Flat/short nipples — The Bump
April 2015 Moms

Flat/short nipples

jlkapp85jlkapp85 member
edited May 2015 in April 2015 Moms
our baby boy is three days old and struggling to latch because the lactation consultant said my nipples are too short and his tongue is not tied, but also shorter and not able to reach. She gave me suction cups to help pop them out before attempting to nurse. So far he hasn't latched and I am pumping to bottle feed him. I am wondering if when my milk comes in, my nipples will stick out more. FTM help!

Re: Flat/short nipples

  • jwan21jwan21 member
    I have the same problem. The lactation consultant told me to massage my nipple and roll it between my fingers to get it to stick out more or to pump for a minute before feeding to help them stand out.
    JAP09-02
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  • @jwan21 I am trying the same things every few hours. I know it can take weeks to pull the tissues forward or until baby's mouth is strong enough to pull and latch. I am trying to be patient and note progress(ex. He's trying to suck instead of crying and pushing off) but it's frustrating. I feel like it will never happen. Good luck to you with your baby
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  • One of the nurses at the hospital recommended a nipple shield for a few minutes in the beginning of each feeding. It's been helping my LO latch so far.
    hdjustice0212
  • As far as waiting until the milk comes in, the lactation consultant actually confirmed that it makes it harder for baby to latch because it pulls the skin tauter leaving the nipple flatter. We worked on different holds with the baby and using a manual pump for a few minutes before having the baby latch. I also wore shells for the last 6 weeks of my pregnancy to pull my nipples out. Unfortunately it became super painful for baby to attempt to latch and we ended up using nipple shields. He has no problem grabbing on them and going to town. Good luck to you. It is hard and even harder to stick with it. But I am trying and I hope it goes well for you.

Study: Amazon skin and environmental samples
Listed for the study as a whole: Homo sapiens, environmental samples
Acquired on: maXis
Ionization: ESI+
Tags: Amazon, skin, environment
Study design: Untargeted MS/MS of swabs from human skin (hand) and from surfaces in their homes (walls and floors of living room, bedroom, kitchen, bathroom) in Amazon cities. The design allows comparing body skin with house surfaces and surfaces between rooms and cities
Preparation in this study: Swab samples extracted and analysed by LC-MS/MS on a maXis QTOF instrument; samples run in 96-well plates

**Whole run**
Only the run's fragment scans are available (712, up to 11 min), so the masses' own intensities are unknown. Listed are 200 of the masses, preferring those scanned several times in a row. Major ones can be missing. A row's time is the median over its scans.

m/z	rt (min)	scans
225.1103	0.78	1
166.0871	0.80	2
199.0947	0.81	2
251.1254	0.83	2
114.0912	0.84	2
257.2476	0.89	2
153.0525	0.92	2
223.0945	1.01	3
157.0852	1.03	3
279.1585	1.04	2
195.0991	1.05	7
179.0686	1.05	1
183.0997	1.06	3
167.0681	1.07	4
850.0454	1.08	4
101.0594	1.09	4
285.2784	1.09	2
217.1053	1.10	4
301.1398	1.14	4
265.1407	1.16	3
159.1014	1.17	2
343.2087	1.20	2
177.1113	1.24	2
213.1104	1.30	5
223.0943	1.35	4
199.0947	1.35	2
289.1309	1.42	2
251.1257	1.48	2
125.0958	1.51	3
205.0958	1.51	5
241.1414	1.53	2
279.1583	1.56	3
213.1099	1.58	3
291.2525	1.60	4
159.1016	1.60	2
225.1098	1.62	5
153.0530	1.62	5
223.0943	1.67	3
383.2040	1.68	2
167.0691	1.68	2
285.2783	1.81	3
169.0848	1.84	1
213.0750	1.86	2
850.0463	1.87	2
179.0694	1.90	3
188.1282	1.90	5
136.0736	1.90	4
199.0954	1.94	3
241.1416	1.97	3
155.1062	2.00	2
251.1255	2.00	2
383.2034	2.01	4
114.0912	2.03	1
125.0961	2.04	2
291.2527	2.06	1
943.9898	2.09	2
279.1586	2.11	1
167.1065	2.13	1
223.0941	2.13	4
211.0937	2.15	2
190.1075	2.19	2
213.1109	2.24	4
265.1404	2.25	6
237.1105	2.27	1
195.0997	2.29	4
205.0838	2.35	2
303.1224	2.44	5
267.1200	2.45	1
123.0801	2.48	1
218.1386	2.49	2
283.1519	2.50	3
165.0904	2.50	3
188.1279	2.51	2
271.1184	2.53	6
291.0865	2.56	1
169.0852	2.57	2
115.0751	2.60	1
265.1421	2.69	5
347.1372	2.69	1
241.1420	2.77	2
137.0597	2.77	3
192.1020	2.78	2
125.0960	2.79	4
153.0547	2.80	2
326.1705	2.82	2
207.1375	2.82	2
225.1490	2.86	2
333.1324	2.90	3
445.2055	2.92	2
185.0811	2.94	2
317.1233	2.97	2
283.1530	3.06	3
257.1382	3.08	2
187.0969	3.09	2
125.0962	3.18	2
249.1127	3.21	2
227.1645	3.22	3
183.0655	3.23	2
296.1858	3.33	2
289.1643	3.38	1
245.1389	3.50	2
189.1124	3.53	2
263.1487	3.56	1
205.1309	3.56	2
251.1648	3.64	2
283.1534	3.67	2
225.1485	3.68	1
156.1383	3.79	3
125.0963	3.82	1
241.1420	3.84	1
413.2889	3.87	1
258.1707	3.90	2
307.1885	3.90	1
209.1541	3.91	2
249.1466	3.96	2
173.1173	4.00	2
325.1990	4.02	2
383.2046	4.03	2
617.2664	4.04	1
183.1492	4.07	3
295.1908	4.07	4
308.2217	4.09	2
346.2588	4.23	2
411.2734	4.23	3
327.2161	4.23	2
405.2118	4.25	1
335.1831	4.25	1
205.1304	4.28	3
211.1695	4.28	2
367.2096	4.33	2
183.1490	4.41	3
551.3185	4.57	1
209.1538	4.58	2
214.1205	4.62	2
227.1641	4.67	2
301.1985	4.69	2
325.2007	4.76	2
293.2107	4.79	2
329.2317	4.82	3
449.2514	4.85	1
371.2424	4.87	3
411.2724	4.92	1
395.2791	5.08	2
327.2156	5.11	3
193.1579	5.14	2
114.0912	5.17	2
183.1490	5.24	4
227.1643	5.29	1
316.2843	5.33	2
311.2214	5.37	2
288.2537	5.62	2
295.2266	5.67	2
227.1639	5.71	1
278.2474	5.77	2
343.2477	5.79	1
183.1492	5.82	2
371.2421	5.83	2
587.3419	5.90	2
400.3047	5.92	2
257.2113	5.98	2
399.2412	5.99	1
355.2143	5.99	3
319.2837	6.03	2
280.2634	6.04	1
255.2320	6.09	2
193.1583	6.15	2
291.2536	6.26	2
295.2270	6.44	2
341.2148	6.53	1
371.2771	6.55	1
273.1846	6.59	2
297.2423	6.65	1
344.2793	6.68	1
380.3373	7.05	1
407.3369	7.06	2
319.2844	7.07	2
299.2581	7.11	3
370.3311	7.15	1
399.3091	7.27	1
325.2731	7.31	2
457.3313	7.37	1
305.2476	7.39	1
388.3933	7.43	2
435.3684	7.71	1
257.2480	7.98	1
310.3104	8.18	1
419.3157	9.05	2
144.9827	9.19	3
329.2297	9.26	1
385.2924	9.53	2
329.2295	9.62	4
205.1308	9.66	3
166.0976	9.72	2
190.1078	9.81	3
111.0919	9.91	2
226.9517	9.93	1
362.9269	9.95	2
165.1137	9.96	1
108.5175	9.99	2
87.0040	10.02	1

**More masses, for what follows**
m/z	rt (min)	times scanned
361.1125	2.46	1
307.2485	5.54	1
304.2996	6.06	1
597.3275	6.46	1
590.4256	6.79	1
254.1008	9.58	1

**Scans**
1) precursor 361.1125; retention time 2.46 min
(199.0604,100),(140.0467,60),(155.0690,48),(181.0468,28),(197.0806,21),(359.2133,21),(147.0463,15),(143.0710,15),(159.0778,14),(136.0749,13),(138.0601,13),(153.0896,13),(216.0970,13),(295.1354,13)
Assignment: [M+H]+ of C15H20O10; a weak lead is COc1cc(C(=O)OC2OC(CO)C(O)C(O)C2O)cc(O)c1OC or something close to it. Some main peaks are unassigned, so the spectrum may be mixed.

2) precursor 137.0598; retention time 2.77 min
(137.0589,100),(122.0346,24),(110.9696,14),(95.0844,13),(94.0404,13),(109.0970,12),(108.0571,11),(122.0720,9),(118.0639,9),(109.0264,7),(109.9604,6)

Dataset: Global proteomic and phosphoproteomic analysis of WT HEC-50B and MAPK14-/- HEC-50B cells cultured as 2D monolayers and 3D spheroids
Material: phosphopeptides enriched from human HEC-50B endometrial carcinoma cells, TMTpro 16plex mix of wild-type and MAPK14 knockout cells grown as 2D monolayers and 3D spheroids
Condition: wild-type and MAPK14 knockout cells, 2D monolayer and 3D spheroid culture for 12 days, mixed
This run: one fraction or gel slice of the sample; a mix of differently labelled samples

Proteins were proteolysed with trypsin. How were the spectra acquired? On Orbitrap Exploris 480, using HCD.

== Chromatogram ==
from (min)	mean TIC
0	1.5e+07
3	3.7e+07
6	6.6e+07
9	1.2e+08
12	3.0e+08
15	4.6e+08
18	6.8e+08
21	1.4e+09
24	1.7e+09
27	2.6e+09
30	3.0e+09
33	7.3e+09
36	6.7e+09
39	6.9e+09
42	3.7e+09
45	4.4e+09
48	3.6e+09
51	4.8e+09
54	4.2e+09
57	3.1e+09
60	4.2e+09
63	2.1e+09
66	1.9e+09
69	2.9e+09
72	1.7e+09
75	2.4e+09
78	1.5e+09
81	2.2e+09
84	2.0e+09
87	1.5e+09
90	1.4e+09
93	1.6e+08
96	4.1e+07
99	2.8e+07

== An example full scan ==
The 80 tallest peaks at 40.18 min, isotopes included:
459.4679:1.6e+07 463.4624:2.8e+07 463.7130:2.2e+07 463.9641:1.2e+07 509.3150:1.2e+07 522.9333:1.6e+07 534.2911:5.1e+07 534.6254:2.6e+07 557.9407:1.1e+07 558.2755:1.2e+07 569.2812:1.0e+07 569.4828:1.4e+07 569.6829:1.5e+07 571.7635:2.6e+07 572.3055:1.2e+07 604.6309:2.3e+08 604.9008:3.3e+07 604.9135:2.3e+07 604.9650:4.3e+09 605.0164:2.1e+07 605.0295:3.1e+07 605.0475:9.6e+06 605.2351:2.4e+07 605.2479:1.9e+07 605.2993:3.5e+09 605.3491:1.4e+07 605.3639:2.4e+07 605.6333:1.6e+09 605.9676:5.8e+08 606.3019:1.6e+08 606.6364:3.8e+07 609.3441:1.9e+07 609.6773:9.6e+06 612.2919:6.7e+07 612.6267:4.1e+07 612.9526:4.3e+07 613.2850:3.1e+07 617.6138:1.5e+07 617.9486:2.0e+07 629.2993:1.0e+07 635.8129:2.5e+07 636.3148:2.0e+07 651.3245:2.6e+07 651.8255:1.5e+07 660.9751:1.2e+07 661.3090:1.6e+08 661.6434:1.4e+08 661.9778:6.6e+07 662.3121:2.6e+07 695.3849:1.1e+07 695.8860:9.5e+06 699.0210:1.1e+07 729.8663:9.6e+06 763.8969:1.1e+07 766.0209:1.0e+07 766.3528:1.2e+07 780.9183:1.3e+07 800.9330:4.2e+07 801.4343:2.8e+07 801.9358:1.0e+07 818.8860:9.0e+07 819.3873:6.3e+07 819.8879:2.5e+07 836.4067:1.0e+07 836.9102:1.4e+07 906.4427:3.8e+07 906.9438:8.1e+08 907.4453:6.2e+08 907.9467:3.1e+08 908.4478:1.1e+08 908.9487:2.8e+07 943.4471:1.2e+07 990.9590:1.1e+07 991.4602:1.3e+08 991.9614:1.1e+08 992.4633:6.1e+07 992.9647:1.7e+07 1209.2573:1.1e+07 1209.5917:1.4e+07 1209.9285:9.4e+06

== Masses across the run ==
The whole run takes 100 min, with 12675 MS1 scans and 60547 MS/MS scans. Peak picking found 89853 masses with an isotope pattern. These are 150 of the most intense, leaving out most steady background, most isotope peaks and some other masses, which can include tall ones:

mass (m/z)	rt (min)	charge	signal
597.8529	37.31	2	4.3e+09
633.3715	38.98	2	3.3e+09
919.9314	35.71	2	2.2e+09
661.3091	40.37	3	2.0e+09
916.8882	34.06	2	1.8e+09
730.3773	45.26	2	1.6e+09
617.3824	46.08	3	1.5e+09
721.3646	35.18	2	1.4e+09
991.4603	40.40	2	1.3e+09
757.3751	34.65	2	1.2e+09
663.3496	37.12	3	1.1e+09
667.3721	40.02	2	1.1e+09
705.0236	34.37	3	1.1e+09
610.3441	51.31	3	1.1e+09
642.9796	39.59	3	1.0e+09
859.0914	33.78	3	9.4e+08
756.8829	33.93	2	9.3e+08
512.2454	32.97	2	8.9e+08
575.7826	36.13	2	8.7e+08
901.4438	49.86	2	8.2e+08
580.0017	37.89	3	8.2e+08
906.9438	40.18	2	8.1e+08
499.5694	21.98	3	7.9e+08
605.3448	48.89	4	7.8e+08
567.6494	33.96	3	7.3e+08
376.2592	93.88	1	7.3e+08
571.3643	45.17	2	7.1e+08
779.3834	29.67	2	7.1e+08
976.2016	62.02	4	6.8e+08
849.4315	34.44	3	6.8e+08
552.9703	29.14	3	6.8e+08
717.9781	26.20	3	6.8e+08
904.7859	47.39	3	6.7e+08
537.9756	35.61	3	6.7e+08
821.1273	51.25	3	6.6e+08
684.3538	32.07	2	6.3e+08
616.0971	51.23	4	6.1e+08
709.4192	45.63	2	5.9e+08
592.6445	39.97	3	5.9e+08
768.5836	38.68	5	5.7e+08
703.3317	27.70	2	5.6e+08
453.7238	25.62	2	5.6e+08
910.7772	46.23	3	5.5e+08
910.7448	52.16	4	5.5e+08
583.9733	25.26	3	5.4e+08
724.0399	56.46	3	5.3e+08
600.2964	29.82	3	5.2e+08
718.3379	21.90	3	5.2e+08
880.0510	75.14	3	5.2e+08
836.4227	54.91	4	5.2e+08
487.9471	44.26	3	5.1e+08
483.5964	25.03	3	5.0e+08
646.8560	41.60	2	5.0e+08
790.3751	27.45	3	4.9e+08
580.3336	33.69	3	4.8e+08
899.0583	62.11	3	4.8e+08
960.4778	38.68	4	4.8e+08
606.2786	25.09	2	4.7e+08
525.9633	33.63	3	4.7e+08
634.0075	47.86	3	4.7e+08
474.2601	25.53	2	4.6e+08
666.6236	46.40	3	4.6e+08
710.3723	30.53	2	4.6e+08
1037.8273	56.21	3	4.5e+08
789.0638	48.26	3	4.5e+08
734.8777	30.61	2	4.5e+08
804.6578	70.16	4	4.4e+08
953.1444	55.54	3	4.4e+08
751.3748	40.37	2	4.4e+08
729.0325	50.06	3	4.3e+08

• I have the same problem. I have been using nipple shields. Ever since my milk came in and I my son nursed for a week, the latching is much easier! The first week was very roug. Hang in there!
  • I have flatter/shorter nipples and I didn't breastfeed my 2 boys but this time I was sure to get lots of help from the lactation consultants. The best advice I got was 'babies breastfeed, they don't nipple feed'. It may make it harder for them to get a good latch at the beginning but they suck so hard that it will pull the nipple out, as long as the have their lips flared out and have about an inch of areola around the nipple then you are good. It has not been easy but I was so determined to breastfeed this time, there were days when I would have mini break downs but I would tell myself 'just one more day, you can do this for one more day' and here she is 6 weeks old now, exclusively breastfed, and I can now say that I have no pain no anxiety she is latching perfectly. It also helps as they get bigger because their mouthes get bigger to. Just hang in there, the 2 of you will get it, just take it day by day.
    ewilson74
  • jlkapp85jlkapp85 member
    edited May 2015
    Thank you all for your stories and advice. We met with the consultant today again and she said it's actually our baby's personality/feeding struggles. He cries or pulls away after only a few sucks, then we switch off with a slow flow bottle of pumped milk, but the suction cups, pumping, Football hold and my milk coming in have actually made the nipple possible to latch. Taking it day by day is the best advice and each feeding feels a bit more successful. She said he's very stubborn but driven and that's a good thing! Hoping he will learn and cooperate soon :)
    jwan21Babykells3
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